NEW YORK: Gold rebounded above the $1,800 psychological level on Friday, helped by a retreat in the dollar and data showing slower-than-expected growth in US employment underpinning the need for additional financial support.
Spot gold climbed 0.8% to $1,807.21 per ounce by 11:20 a.m. EST (1620 GMT), after falling to its lowest since Dec. 1 on Thursday. US gold futures rose 0.9% to $1,807.50.
“Gold continues to primarily take its lead from the dollar and we expect this to remain the case in the coming sessions,” said Suki Cooper, analyst at Standard Chartered.
“Beyond the near term, we believe the outlook remains constructive for gold given the fiscal stimulus is likely to result in large US twin deficits.”
Making gold cheaper for holders of other currencies, the dollar retreated 0.4%.
US employment growth rebounded moderately in January and job losses in the prior month were deeper than initially thought.
The US House of Representatives will take up final approval on Friday of a budget measure that would let Democrats push the $1.9 trillion COVID-19 relief package through Congress.
Gold is considered a hedge against inflation and currency debasement likely spurred by widespread stimulus.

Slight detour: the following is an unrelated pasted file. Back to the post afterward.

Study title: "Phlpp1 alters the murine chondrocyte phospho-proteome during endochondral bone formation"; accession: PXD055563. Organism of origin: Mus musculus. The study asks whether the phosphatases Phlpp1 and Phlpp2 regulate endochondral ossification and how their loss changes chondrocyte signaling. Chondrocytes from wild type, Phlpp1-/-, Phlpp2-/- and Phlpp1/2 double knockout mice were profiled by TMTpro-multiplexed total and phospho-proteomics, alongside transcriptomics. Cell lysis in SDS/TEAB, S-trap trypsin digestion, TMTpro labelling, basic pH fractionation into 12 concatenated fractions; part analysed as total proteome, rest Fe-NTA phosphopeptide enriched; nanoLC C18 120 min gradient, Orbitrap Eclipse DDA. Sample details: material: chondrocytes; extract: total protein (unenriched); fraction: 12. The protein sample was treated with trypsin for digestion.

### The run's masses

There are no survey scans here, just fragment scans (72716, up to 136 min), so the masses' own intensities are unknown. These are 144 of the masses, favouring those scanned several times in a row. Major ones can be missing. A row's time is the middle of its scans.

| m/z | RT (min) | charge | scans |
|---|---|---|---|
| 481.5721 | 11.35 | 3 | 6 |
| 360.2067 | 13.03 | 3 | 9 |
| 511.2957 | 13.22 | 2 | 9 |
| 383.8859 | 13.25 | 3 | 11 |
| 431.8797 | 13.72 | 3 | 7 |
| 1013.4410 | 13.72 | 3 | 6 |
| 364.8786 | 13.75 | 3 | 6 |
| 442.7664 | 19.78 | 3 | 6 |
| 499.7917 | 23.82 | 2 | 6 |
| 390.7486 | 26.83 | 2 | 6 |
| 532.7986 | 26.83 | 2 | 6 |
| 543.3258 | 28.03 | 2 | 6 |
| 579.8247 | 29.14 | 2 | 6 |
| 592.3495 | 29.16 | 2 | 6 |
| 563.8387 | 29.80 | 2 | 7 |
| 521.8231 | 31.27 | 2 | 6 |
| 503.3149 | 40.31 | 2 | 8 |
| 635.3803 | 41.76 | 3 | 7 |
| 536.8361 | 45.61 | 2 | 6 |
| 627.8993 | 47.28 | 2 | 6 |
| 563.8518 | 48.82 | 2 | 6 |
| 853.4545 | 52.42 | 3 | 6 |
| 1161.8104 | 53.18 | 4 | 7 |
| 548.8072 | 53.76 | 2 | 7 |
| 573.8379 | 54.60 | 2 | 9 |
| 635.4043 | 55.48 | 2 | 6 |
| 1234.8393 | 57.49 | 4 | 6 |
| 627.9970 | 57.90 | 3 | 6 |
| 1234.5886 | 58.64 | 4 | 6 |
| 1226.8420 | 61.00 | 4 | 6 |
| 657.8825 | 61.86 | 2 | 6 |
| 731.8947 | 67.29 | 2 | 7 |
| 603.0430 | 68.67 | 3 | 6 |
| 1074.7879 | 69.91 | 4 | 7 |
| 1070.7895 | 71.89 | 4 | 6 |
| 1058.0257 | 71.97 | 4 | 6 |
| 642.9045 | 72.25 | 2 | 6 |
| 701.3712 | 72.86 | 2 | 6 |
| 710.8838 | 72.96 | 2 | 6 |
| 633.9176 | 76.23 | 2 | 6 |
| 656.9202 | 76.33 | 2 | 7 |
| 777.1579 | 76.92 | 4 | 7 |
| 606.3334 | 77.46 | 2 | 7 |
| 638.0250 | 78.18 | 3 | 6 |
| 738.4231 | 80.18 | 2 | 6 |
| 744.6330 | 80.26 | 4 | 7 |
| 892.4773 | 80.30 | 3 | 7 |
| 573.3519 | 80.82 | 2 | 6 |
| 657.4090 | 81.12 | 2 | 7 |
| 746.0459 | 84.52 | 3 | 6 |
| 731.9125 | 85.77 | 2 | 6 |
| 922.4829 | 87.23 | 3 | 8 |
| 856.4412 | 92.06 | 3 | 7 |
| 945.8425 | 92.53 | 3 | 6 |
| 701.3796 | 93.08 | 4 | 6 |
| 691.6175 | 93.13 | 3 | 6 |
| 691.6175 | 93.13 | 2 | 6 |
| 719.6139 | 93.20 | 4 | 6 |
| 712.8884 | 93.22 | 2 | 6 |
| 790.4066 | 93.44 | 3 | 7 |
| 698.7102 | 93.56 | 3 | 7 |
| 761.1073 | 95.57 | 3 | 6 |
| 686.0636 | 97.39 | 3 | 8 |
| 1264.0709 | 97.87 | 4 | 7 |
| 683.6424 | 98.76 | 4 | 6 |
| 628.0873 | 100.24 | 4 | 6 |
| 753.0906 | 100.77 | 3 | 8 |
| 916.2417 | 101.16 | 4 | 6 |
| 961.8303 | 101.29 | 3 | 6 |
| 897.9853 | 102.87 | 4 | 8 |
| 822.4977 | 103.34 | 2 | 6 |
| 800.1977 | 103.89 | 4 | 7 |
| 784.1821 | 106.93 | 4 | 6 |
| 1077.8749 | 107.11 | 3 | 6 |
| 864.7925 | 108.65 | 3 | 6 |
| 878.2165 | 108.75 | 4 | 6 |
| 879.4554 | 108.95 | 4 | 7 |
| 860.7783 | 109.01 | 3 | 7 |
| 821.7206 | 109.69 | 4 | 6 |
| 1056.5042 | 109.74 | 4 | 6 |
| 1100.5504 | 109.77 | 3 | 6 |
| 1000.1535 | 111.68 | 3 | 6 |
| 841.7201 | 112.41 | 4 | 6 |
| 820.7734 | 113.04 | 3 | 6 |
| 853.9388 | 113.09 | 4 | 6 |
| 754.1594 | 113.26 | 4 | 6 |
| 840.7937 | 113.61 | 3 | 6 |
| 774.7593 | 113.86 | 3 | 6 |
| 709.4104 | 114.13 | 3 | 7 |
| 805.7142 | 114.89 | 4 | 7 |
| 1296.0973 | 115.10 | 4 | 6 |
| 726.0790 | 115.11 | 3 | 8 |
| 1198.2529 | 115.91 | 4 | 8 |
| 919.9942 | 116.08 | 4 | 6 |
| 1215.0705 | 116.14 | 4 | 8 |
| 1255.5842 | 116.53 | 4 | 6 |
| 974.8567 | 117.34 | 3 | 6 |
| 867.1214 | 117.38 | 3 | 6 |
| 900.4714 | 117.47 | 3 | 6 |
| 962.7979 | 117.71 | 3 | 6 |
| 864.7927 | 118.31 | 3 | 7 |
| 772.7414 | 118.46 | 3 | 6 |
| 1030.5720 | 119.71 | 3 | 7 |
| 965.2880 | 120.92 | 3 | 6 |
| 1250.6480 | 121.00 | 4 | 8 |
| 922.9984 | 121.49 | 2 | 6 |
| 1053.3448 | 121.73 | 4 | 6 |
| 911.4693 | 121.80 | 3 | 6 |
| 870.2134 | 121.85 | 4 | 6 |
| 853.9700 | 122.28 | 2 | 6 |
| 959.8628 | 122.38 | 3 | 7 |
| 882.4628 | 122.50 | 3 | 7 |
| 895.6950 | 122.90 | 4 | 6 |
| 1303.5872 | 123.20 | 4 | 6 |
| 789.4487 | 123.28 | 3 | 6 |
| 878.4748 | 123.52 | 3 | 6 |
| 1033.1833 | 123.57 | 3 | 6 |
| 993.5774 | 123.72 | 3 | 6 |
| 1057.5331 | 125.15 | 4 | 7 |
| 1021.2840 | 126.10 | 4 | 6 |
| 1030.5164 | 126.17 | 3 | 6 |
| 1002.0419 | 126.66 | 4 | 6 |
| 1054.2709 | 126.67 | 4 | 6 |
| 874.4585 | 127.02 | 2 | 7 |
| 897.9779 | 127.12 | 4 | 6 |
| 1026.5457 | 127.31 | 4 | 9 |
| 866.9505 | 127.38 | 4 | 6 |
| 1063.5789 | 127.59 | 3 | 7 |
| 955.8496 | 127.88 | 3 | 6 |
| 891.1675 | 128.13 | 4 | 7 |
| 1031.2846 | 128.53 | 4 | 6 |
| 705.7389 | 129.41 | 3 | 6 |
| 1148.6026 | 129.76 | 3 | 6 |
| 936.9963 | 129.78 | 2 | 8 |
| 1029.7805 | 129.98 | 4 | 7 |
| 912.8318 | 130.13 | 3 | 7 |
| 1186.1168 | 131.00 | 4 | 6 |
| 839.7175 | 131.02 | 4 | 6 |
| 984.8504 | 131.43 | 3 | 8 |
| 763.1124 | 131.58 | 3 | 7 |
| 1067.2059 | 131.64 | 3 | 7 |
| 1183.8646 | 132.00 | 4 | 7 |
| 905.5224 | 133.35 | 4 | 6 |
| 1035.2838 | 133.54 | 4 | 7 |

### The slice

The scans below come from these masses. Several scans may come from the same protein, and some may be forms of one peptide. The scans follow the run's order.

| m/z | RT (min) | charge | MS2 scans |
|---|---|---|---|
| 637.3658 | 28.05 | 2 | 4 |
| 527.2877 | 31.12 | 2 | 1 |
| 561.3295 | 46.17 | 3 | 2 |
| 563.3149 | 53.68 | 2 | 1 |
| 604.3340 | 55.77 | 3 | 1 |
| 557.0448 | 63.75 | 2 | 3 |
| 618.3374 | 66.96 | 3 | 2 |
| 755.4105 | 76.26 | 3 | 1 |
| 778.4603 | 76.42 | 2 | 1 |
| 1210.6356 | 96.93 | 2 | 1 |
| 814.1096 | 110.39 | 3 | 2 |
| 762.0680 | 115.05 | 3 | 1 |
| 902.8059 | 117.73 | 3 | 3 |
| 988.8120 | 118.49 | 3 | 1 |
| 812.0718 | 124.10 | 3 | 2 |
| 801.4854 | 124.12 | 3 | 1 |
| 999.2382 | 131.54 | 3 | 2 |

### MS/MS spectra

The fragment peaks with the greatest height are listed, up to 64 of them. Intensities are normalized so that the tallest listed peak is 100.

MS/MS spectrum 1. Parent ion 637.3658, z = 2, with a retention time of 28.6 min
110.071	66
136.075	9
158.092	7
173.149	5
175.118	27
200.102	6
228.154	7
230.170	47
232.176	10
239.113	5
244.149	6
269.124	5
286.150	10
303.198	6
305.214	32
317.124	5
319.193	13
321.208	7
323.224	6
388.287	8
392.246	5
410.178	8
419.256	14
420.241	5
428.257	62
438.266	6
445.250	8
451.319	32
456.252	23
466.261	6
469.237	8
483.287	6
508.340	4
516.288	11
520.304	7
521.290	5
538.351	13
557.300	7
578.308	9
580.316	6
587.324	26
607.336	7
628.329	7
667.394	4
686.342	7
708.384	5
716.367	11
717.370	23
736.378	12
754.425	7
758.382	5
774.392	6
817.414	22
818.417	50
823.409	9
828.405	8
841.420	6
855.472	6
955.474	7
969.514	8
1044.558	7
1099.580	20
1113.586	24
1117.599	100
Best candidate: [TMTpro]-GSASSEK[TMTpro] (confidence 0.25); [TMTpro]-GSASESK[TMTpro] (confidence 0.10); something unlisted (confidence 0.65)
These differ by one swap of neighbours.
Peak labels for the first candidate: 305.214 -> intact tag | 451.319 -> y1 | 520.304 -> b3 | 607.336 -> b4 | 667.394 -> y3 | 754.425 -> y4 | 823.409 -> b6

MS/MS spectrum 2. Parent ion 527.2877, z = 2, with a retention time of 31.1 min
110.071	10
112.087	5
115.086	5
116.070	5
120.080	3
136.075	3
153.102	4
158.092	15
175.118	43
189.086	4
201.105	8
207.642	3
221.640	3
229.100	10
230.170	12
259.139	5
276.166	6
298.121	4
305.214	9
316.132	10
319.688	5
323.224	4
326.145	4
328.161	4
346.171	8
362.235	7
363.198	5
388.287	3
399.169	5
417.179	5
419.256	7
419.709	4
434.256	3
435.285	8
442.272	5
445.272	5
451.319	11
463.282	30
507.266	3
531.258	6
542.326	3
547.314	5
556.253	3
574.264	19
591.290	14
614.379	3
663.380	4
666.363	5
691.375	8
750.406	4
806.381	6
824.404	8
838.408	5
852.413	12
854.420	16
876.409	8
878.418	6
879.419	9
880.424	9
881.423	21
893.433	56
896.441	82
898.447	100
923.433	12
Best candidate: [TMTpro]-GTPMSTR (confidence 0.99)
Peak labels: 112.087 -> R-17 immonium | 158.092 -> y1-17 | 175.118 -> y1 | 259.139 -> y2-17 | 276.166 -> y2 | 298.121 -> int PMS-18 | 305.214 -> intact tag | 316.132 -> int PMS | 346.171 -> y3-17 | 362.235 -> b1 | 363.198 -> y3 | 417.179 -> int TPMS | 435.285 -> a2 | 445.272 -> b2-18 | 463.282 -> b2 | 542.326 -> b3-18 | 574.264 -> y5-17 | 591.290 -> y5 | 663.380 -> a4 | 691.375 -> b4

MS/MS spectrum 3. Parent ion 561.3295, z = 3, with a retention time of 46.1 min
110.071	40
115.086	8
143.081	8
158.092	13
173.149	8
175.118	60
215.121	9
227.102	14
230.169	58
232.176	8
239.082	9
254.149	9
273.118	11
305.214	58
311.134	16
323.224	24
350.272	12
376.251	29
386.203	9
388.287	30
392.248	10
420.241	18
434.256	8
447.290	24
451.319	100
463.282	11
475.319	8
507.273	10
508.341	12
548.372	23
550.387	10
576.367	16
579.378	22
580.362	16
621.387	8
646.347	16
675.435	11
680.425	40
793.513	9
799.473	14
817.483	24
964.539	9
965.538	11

For the week, however, gold is down 2%, its biggest decline since the week ended Jan. 8, in part due to higher US Treasury yields, because they increase the opportunity cost of holding non-yielding bullion.
As investors shift their focus toward the US economic outlook and eye riskier assets, gold may weaken in the short term, said Lukman Otunuga, senior research analyst at FXTM.
Spot silver gained 1.6% to $26.72 per ounce, but was down 0.6% for the week. Prices have shed over 12% since scaling a multi-year peak of $30.03 on Monday, propelled by a GameStop-style retail frenzy. Palladium gained 2.2% to $2,331.98, and was headed for its best week since November 2020. Platinum rose 1.8% to $1,117.24 and was on track for best week in five.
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